The dreaded "red-eyed pumpkin head" (the result of bodily fluid shifts), deep space radiation, and a (literally) shrinking heart are just some of the risks humans will face when journeying 34 million miles to Mars. These hazards, and more, are outlined in the Smithsonian Channel's newest episode of Space Voyages: Surviving the Void, which premieres tonight, Monday, January 13, at 8 p.m. (EST), and will be shown again on Thursday, January 16, at 9 p.m.
Surviving the Void focuses on NASA's efforts to send humans to Mars—and beyond. "There is a 100 percent certainty that at some future time, this planet will be uninhabitable," says Roger Launius, a curator with the National Air and Space Museum. "The reality is we can build the technologies that we need to go to other places, but the human body itself is the most fragile of any of these technologies."
The episode examines just a few hurdles included in a three-year trip to the Red Planet, including food production. Skylab 4 commander Gerald Carr remembers the extensive menu for their more than 80-day mission. "We had three types of food," recalled Carr. "We had frozen food [including] filet mignon, lobster newberg, roast pork and dressing. The second type of food was freeze-dried, [similar to] camping food. The third type of food we had was canned food. NASA had a fancy term—they called it "thermal stabilized," but it was just plain old canned food, and most of that was our fruits."
But for the long trip to Mars, each astronaut would require more than 4,000 pounds of food. Michele Perchenok, an advanced food technology scientist at NASA, explains in the episode that astronauts won't be able to carry all of their nutrition with them, and will have to grow some of their own food on board, and once they arrive on Mars, as well.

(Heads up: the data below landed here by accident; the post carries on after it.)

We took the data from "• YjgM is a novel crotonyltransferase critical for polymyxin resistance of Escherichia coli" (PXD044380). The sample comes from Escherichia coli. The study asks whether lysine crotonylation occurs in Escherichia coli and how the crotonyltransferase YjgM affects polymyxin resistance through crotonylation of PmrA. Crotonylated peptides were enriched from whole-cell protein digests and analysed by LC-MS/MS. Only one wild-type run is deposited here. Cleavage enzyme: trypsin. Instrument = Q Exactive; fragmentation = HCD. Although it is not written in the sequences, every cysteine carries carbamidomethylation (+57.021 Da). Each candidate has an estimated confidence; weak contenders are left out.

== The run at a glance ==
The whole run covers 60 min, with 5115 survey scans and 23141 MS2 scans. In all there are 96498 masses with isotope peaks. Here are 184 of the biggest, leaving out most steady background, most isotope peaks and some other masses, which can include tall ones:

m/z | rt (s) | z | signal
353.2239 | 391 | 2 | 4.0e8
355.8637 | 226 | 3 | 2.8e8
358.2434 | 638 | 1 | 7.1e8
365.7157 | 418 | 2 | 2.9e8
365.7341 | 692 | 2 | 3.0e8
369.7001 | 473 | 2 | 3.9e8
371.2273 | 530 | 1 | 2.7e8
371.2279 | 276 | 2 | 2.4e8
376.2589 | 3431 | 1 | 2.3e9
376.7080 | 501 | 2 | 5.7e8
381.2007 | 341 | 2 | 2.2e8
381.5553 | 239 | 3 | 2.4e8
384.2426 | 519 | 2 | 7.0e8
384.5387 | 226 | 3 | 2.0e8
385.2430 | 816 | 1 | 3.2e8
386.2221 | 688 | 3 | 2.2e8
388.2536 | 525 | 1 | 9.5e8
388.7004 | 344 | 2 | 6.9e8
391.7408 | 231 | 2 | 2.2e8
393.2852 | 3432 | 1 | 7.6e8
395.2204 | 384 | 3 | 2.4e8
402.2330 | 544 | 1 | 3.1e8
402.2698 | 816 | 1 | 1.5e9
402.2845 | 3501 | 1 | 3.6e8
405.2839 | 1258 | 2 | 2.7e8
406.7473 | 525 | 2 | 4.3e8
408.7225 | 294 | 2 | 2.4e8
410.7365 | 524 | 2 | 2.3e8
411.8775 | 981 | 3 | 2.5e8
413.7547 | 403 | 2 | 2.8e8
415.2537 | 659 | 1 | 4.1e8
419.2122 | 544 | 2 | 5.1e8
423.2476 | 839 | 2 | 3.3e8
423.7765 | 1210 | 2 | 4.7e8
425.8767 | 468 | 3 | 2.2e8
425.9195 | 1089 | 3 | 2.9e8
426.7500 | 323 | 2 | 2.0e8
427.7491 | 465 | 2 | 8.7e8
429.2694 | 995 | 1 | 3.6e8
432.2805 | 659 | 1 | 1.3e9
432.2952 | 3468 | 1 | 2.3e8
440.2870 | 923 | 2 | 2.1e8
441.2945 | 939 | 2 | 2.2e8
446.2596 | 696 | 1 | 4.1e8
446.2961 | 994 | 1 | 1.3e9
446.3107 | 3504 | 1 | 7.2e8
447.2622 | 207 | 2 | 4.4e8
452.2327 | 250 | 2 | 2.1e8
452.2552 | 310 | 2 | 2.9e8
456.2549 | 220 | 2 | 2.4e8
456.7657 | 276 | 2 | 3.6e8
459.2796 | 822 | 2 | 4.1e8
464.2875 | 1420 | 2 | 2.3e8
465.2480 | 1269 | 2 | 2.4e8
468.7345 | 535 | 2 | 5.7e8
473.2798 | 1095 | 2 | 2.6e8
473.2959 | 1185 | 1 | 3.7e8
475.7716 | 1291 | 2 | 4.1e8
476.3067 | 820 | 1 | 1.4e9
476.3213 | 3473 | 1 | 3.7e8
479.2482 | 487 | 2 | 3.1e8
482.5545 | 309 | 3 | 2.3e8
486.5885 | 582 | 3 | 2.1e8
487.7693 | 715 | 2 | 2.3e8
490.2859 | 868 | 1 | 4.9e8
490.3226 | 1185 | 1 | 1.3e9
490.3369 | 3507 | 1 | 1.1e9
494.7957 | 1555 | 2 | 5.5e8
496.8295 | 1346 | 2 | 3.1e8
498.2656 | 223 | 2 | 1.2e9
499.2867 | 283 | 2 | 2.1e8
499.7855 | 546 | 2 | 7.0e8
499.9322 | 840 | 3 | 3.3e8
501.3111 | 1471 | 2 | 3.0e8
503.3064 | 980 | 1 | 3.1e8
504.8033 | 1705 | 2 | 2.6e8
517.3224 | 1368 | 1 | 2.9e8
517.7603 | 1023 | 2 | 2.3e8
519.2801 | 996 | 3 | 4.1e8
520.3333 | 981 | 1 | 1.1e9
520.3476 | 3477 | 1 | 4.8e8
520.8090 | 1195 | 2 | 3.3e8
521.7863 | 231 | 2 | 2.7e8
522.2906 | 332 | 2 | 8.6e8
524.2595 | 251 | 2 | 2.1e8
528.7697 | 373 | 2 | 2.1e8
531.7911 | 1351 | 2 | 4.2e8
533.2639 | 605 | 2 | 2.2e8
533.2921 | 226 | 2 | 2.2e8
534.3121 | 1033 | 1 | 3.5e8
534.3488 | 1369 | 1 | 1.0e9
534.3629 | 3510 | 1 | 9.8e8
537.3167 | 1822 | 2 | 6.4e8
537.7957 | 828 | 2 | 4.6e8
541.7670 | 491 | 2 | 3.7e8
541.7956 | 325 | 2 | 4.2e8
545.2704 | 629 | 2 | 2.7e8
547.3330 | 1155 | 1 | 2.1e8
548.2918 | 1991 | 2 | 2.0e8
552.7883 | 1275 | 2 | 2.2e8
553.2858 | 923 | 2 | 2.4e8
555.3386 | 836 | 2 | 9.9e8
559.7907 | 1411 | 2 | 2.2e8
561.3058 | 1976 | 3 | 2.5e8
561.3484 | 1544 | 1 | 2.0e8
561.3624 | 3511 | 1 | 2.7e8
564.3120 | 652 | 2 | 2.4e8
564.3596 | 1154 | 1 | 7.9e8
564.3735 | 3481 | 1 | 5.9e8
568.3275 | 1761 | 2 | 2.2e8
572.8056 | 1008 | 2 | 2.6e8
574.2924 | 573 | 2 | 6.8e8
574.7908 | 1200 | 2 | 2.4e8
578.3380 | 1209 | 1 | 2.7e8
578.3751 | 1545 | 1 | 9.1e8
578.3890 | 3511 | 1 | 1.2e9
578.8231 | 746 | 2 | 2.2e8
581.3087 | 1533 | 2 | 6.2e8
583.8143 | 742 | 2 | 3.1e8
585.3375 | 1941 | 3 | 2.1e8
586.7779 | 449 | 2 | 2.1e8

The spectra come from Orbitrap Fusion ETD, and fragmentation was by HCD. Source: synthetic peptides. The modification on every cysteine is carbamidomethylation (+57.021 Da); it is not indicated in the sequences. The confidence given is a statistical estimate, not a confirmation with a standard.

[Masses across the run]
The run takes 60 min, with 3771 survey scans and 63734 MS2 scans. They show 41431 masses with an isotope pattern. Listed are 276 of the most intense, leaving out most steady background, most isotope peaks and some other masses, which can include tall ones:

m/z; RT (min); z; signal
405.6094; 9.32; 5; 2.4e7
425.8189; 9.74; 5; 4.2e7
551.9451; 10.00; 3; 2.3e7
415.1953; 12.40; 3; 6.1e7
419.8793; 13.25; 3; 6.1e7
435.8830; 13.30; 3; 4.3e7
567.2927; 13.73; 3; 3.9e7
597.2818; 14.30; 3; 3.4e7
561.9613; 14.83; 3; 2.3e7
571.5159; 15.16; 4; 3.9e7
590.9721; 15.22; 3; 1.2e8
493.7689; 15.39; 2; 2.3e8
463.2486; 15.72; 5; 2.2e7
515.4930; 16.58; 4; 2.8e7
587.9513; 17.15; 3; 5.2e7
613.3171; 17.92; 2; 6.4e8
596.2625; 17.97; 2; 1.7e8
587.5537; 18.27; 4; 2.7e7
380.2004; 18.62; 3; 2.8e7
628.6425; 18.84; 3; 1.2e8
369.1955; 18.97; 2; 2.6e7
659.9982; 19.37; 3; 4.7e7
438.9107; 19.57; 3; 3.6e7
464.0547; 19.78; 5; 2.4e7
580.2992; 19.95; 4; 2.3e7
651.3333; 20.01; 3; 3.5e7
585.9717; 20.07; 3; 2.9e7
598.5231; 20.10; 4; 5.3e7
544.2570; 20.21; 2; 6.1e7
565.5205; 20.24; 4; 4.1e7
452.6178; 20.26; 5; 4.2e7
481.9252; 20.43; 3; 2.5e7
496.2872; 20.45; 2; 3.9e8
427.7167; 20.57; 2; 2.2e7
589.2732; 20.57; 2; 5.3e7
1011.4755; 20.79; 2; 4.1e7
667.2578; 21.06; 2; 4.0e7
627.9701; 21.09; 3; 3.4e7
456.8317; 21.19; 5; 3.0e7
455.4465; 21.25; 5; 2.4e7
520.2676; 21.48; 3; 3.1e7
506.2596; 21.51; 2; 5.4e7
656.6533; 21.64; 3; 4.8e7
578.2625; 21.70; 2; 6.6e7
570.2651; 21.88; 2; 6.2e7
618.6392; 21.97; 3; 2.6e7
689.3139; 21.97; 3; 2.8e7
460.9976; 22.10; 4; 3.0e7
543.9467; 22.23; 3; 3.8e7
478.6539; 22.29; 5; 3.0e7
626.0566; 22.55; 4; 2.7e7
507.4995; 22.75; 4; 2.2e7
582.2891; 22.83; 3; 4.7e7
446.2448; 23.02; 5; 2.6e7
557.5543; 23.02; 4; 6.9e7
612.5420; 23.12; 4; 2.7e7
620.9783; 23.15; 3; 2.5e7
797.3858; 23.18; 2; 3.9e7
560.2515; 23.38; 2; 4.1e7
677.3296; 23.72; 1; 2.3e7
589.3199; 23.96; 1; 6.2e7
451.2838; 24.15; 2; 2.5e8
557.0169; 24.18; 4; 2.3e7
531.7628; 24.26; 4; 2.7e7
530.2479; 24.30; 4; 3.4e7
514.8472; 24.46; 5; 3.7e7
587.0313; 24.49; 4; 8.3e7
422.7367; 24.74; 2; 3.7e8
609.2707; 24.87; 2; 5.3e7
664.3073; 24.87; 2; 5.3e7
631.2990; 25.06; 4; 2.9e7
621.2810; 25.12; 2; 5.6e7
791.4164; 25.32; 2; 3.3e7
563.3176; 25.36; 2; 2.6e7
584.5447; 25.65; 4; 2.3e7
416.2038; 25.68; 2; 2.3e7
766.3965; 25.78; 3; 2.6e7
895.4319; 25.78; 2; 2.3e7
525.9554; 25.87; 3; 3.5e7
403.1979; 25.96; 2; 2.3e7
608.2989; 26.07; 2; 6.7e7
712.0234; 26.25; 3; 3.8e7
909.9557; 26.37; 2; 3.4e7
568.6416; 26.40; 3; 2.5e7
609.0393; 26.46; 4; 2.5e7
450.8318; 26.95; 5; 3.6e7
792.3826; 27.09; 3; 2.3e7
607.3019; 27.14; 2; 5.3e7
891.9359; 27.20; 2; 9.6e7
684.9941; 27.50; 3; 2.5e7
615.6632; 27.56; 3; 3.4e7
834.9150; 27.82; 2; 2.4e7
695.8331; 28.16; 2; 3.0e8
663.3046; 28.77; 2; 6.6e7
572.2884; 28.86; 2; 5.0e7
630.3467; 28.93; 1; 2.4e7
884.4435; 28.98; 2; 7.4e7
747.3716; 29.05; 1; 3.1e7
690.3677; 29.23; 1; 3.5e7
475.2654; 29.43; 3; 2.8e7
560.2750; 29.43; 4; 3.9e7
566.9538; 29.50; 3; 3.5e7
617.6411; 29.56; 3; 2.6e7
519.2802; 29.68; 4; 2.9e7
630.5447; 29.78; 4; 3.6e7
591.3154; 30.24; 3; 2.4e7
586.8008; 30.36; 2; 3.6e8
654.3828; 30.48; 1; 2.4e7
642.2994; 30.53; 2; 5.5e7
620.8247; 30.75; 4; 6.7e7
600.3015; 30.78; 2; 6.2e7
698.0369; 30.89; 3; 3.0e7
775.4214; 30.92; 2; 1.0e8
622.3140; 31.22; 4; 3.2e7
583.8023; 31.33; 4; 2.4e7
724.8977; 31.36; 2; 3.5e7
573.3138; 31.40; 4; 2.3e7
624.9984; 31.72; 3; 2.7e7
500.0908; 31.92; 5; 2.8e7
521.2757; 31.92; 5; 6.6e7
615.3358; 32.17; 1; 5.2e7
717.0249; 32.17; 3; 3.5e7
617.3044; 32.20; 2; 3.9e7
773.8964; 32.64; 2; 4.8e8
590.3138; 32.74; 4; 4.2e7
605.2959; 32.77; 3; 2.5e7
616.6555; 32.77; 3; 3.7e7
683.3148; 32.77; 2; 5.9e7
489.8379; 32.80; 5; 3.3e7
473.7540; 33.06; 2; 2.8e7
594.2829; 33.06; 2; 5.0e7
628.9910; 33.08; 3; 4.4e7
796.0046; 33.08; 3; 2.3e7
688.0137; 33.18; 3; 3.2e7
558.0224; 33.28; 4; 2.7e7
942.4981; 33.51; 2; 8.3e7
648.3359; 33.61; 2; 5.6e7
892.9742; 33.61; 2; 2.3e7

Deep space radiation is another serious concern; while it's possible that the spacecraft could be encased in a protective shield of water or liquid hydrogen, those technologies are very heavy, "and flight is all about reducing the weight," says Launius. It's possible that astronauts might be able to take drugs that would repair the DNA damage caused by radiation.
For a long-duration space flight, you need to give crews interesting and challenging work, says Apollo astronaut Ed Gibson. Ask Mike López-Alegría, who has spent 215 days aboard the International Space Station. "A lot of people say, well, seven months, you know, weren't you going stir-crazy? And I have to say that [an ISS] mission is not like that at all. There was always something to do, and the seven months went by very quickly."
The risks haven't stopped thousands from signing up with the Mars One project for a one-way trip. And the professionals aren't immune, either: Says astronaut Mike Fincke, "It would be an incredible adventure. It's a very important trip. It'll take a long time, I'd miss my family, I'd be fried by radiation, but I'd still take that trip."